-- they must suffer the consequences of their own fatal delay.
It follows that all the investors' claims under Section 12(2) -- whether stemming from their investments in COPCO-1, COPCO-2, COPCO-3 or COPCO-4 -- are barred by the one-year discovery provision of Section 13. It is therefore unnecessary to address the open factual issues that were identified in the Opinion, which have been rendered non-material (that is, non-outcome-determinative) by the untimeliness of this lawsuit.
Before today's ruling, only one arrow shaft remained in plaintiffs' litigation quiver -- their Count 4 claim under Section 12(2). But on analysis it turns out that there are no genuine issues of material fact on that claim either, so that defendants are entitled to a judgment as a matter of law on that claim as well -- the expiration of the statute of limitations has caused the remaining potential arrow to have no point (in the legal sense). Accordingly Count 4 and this action itself are dismissed with prejudice.
APPENDIX I IN THE UNITED STATES DISTRICT COURT
NORTHERN DISTRICT OF ILLINOIS
TERRENCE DONOHOE, et al.,
CONSOLIDATED OPERATING & PRODUCTION CORPORATION, et al.,
DEFENDANTS' STATEMENT OF MATERIAL FACTS
NOW COME defendants Consolidated Operating and Production Corporation ("COPCO"), Jack Nortman ("NORTMAN") and Morando Berrettini ("BERRETTINI"), by and through their attorneys Douglas P. Roller and Rooks, Pitts and Poust and pursuant to Rule 12(l), Local Rules for the Northern District of Illinois, present their statement of material facts as to which there is no genuine issue.
2. Each of the programs were offered through a Private Placement Memorandum (hereinafter PPM-1, PPM-2, PPM-3, PPM-4 respectively).
3. COPCO 1 was offered for sale on April 1, 1983 (PPM-1, p. 2, attached hereto as Exhibit A). [See Exhibits in Original]
4. The closing date for sale of COPCO-1 was July 1, 1983 (Exhibit A).
5. As of July 1, 1983, 16.5 units in COPCO 1 had been purchased, subscribed to and accepted. Subsequent to July 1, 1983, COPCO purchased the remaining 13.5 units but offered these units for sale to limited partners until September 17, 1983. 3.5 units were purchased by limited partners prior to September 17, 1983. (Berrettini Deposition pp. 207-210, [portions of Mr. Berrettini's deposition are attached hereto as Exhibit B]; COPCO correspondence dated August 10, 1983, attached hereto as Exhibit C).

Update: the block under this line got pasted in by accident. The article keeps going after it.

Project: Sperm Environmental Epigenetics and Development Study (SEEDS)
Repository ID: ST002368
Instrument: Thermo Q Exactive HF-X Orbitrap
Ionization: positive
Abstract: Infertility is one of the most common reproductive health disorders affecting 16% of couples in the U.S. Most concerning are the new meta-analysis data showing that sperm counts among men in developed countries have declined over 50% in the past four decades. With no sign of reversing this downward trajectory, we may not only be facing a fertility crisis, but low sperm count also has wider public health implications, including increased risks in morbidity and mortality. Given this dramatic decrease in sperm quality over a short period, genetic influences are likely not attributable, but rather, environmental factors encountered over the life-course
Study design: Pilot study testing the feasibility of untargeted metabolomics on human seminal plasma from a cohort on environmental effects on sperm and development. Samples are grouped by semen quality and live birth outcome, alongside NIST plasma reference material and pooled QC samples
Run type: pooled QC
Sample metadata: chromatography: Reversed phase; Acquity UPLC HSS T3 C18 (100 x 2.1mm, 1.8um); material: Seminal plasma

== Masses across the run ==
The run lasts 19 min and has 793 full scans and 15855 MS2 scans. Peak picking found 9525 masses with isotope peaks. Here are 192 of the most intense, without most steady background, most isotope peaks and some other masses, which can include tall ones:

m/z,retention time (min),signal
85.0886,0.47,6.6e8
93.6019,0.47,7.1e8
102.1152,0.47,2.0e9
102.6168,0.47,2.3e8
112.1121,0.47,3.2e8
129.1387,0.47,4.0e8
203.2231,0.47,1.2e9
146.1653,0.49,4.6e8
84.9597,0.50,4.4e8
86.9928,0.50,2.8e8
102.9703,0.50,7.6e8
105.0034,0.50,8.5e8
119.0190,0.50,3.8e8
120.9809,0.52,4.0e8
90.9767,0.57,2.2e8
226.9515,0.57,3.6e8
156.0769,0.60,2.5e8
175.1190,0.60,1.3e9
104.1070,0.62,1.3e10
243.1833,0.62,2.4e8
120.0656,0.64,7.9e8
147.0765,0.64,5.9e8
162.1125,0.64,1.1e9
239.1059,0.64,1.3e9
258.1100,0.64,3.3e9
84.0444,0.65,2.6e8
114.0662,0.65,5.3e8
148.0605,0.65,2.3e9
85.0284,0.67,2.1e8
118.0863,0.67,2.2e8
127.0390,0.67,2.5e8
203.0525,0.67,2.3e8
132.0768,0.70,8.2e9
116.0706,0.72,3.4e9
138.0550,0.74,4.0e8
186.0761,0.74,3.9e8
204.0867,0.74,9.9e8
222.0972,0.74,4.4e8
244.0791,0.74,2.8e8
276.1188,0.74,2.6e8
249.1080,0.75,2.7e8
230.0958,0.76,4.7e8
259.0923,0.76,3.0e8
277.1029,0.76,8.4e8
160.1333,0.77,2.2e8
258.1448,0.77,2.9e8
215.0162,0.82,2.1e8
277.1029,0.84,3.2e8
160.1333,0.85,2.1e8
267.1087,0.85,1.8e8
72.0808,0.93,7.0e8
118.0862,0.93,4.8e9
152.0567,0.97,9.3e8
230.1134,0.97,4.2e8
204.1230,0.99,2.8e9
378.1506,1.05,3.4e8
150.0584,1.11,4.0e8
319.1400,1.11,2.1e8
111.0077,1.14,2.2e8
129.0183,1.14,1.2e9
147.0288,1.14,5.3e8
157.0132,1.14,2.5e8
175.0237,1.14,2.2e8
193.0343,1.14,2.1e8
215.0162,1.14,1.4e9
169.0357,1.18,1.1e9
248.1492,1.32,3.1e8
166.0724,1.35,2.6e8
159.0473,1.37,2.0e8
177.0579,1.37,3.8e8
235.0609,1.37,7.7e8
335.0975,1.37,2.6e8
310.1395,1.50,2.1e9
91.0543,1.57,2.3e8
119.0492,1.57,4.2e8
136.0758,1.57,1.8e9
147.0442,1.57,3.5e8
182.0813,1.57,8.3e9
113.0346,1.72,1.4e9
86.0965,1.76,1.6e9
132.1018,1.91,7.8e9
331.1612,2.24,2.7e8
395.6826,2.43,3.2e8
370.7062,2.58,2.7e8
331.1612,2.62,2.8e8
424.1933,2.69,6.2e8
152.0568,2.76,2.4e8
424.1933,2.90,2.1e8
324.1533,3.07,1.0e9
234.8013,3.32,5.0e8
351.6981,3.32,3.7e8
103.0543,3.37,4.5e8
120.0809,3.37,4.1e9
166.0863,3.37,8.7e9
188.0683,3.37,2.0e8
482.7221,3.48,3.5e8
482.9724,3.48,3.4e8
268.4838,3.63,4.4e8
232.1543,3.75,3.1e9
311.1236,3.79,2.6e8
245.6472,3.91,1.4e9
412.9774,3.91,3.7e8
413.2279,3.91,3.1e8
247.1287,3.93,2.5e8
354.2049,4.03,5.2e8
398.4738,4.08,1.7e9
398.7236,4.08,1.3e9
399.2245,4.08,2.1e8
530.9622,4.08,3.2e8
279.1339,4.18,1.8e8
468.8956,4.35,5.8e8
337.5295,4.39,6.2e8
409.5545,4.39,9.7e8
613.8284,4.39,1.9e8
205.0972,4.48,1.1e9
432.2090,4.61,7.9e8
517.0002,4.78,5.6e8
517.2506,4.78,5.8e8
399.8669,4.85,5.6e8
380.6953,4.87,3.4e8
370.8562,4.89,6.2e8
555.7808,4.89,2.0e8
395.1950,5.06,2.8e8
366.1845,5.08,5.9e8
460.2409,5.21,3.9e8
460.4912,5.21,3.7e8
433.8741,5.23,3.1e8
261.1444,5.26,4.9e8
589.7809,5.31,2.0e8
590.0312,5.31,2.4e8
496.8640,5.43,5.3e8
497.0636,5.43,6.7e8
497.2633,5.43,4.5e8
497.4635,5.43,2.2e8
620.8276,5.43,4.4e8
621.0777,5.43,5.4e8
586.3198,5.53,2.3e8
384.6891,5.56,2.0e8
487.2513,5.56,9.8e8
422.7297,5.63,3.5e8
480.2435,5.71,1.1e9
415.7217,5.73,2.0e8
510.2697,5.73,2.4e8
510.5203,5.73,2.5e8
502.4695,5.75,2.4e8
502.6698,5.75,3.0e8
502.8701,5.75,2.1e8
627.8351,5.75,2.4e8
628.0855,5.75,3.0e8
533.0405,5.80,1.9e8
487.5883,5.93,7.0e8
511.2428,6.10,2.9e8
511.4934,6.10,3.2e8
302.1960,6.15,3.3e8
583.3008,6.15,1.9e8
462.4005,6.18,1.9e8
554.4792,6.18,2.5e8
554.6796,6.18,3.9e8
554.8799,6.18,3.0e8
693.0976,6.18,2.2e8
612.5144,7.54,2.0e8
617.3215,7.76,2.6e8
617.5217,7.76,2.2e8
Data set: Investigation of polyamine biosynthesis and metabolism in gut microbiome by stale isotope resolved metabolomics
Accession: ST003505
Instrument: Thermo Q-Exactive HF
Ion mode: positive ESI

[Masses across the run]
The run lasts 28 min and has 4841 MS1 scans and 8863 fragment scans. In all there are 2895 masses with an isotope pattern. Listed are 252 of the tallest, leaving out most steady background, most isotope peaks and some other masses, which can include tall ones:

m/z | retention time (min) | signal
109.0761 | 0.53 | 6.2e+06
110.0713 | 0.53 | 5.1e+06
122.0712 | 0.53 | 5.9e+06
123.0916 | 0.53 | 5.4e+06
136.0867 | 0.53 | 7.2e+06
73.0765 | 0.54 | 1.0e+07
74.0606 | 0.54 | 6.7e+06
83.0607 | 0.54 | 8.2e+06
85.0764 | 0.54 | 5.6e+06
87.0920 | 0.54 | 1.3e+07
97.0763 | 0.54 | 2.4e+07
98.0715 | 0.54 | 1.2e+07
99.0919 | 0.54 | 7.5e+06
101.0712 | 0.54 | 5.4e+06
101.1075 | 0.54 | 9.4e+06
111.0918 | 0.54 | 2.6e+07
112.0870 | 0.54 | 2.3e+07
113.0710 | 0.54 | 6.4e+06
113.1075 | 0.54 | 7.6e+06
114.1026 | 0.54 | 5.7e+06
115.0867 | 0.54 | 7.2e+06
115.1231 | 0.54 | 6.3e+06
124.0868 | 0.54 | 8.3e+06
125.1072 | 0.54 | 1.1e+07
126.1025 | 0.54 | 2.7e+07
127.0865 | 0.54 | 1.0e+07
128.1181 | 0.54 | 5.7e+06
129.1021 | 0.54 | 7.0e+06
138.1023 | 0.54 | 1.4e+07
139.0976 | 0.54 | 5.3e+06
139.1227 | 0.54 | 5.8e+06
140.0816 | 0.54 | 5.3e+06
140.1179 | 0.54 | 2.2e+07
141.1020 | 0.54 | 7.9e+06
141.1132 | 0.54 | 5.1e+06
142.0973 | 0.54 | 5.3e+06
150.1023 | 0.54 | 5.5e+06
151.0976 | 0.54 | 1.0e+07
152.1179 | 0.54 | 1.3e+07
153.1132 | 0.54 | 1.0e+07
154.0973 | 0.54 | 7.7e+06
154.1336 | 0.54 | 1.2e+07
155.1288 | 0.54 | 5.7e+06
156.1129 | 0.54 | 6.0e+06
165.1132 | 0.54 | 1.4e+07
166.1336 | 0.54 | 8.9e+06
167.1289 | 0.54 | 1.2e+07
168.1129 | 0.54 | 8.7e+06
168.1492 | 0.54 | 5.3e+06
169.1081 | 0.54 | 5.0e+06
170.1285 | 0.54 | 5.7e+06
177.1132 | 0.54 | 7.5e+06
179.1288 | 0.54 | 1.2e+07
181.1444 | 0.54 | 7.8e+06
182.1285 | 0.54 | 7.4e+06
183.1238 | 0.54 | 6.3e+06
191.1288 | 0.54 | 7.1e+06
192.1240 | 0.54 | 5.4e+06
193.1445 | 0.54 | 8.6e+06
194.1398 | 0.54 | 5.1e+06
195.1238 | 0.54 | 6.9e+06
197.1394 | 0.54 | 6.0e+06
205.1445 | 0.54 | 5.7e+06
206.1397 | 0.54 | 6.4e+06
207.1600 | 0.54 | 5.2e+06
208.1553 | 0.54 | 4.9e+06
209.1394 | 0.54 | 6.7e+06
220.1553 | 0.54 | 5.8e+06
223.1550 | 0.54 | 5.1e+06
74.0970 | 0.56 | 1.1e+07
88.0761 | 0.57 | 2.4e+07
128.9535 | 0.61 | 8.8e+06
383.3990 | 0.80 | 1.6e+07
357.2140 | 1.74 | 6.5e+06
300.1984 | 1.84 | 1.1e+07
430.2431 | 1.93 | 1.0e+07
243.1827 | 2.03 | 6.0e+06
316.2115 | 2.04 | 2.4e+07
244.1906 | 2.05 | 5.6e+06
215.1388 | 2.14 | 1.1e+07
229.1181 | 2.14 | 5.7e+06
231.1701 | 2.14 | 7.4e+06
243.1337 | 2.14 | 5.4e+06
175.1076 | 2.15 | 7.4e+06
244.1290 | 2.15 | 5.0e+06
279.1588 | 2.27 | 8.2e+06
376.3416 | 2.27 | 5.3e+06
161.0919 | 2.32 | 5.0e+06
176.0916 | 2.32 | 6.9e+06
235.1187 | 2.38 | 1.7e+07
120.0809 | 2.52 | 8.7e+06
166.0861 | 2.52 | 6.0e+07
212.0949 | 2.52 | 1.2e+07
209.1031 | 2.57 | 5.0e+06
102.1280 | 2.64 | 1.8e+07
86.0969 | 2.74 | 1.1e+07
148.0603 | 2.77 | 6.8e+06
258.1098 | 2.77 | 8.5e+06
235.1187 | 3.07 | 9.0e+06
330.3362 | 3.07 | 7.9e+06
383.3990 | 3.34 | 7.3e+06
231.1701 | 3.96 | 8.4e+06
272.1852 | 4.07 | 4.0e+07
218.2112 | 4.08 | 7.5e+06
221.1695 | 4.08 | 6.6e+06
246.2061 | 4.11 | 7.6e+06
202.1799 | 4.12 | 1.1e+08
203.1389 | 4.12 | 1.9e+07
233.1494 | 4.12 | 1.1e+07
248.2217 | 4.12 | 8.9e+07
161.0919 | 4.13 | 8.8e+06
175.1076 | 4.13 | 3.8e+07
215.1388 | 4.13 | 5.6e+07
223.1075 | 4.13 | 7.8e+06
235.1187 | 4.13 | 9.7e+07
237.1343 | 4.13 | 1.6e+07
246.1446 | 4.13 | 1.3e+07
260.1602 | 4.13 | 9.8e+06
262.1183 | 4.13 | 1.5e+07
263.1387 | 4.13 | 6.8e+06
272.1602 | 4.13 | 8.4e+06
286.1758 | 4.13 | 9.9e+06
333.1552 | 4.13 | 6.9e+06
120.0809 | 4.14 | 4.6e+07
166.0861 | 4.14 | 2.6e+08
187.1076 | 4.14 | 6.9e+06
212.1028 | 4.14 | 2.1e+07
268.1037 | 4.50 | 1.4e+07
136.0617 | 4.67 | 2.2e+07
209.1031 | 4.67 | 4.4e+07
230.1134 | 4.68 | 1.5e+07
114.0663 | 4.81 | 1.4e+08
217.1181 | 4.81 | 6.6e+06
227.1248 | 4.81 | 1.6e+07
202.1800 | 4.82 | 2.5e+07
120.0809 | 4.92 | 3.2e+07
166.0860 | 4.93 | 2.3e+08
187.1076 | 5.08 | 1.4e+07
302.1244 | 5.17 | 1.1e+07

6. COPCO 2 was issued on October 25, 1983 and closed no later than March 1, 1984 (PPM-2, p. 2, attached hereto as Exhibit D).
7. COPCO 3 was issued on November 17, 1983 and closed no later than March 31, 1984 (PPM-3, p. 2, attached hereto as Exhibit E).
8. COPCO 4 was issued on March 15, 1984. (PPM-4, p. 2, attached hereto as Exhibit F).
9. The minimum number of units for COPCO 4 were not sold until approximately December 31, 1984. (COPCO correspondence dated December 31, 1984 attached hereto as Exhibit G).
10. Plaintiffs Terrence Donohoe, Jack Elder, Clarence Sopko and Bernard Medville are the plaintiffs with the greatest knowledge of the facts of the case (Plaintiffs' Answers to Supplemental Interrogatory No. 5 attached hereto as Exhibit H).
11. Plaintiff Terrence Donohoe first became concerned about his investment in COPCO 3 at a July 1984 investors meeting (Deposition of Terrence Donohoe, 2/11/88, portions of which are attached hereto as Exhibit I, p. 131).
12. In November, 1984, Donohoe met with plaintiff Curtis Bergquist ("Bergquist") who also was an official of Interbanc, the seller of the securities. During that meeting, Donohoe told Berquist that Donohoe did not believe the COPCO officials were "shooting straight" with the investors and that he suspected mismanagement of funds. Bergquist said that he had heard allegations of commingling of funds by the general partners. Also during the meeting, Mr. Donohoe stated, "it seems to me that the people that have collected all this money had other intentions than drilling the wells." (Exhibit I, pp. 131-136).
13. Also during the November 1984 meeting with Bergquist, a discussion was had regarding the investment as a whole, whether it was a gas field or an oil field, and a disagreement regarding the definition of "turnkey" (Exhibit I, pp. 136-138).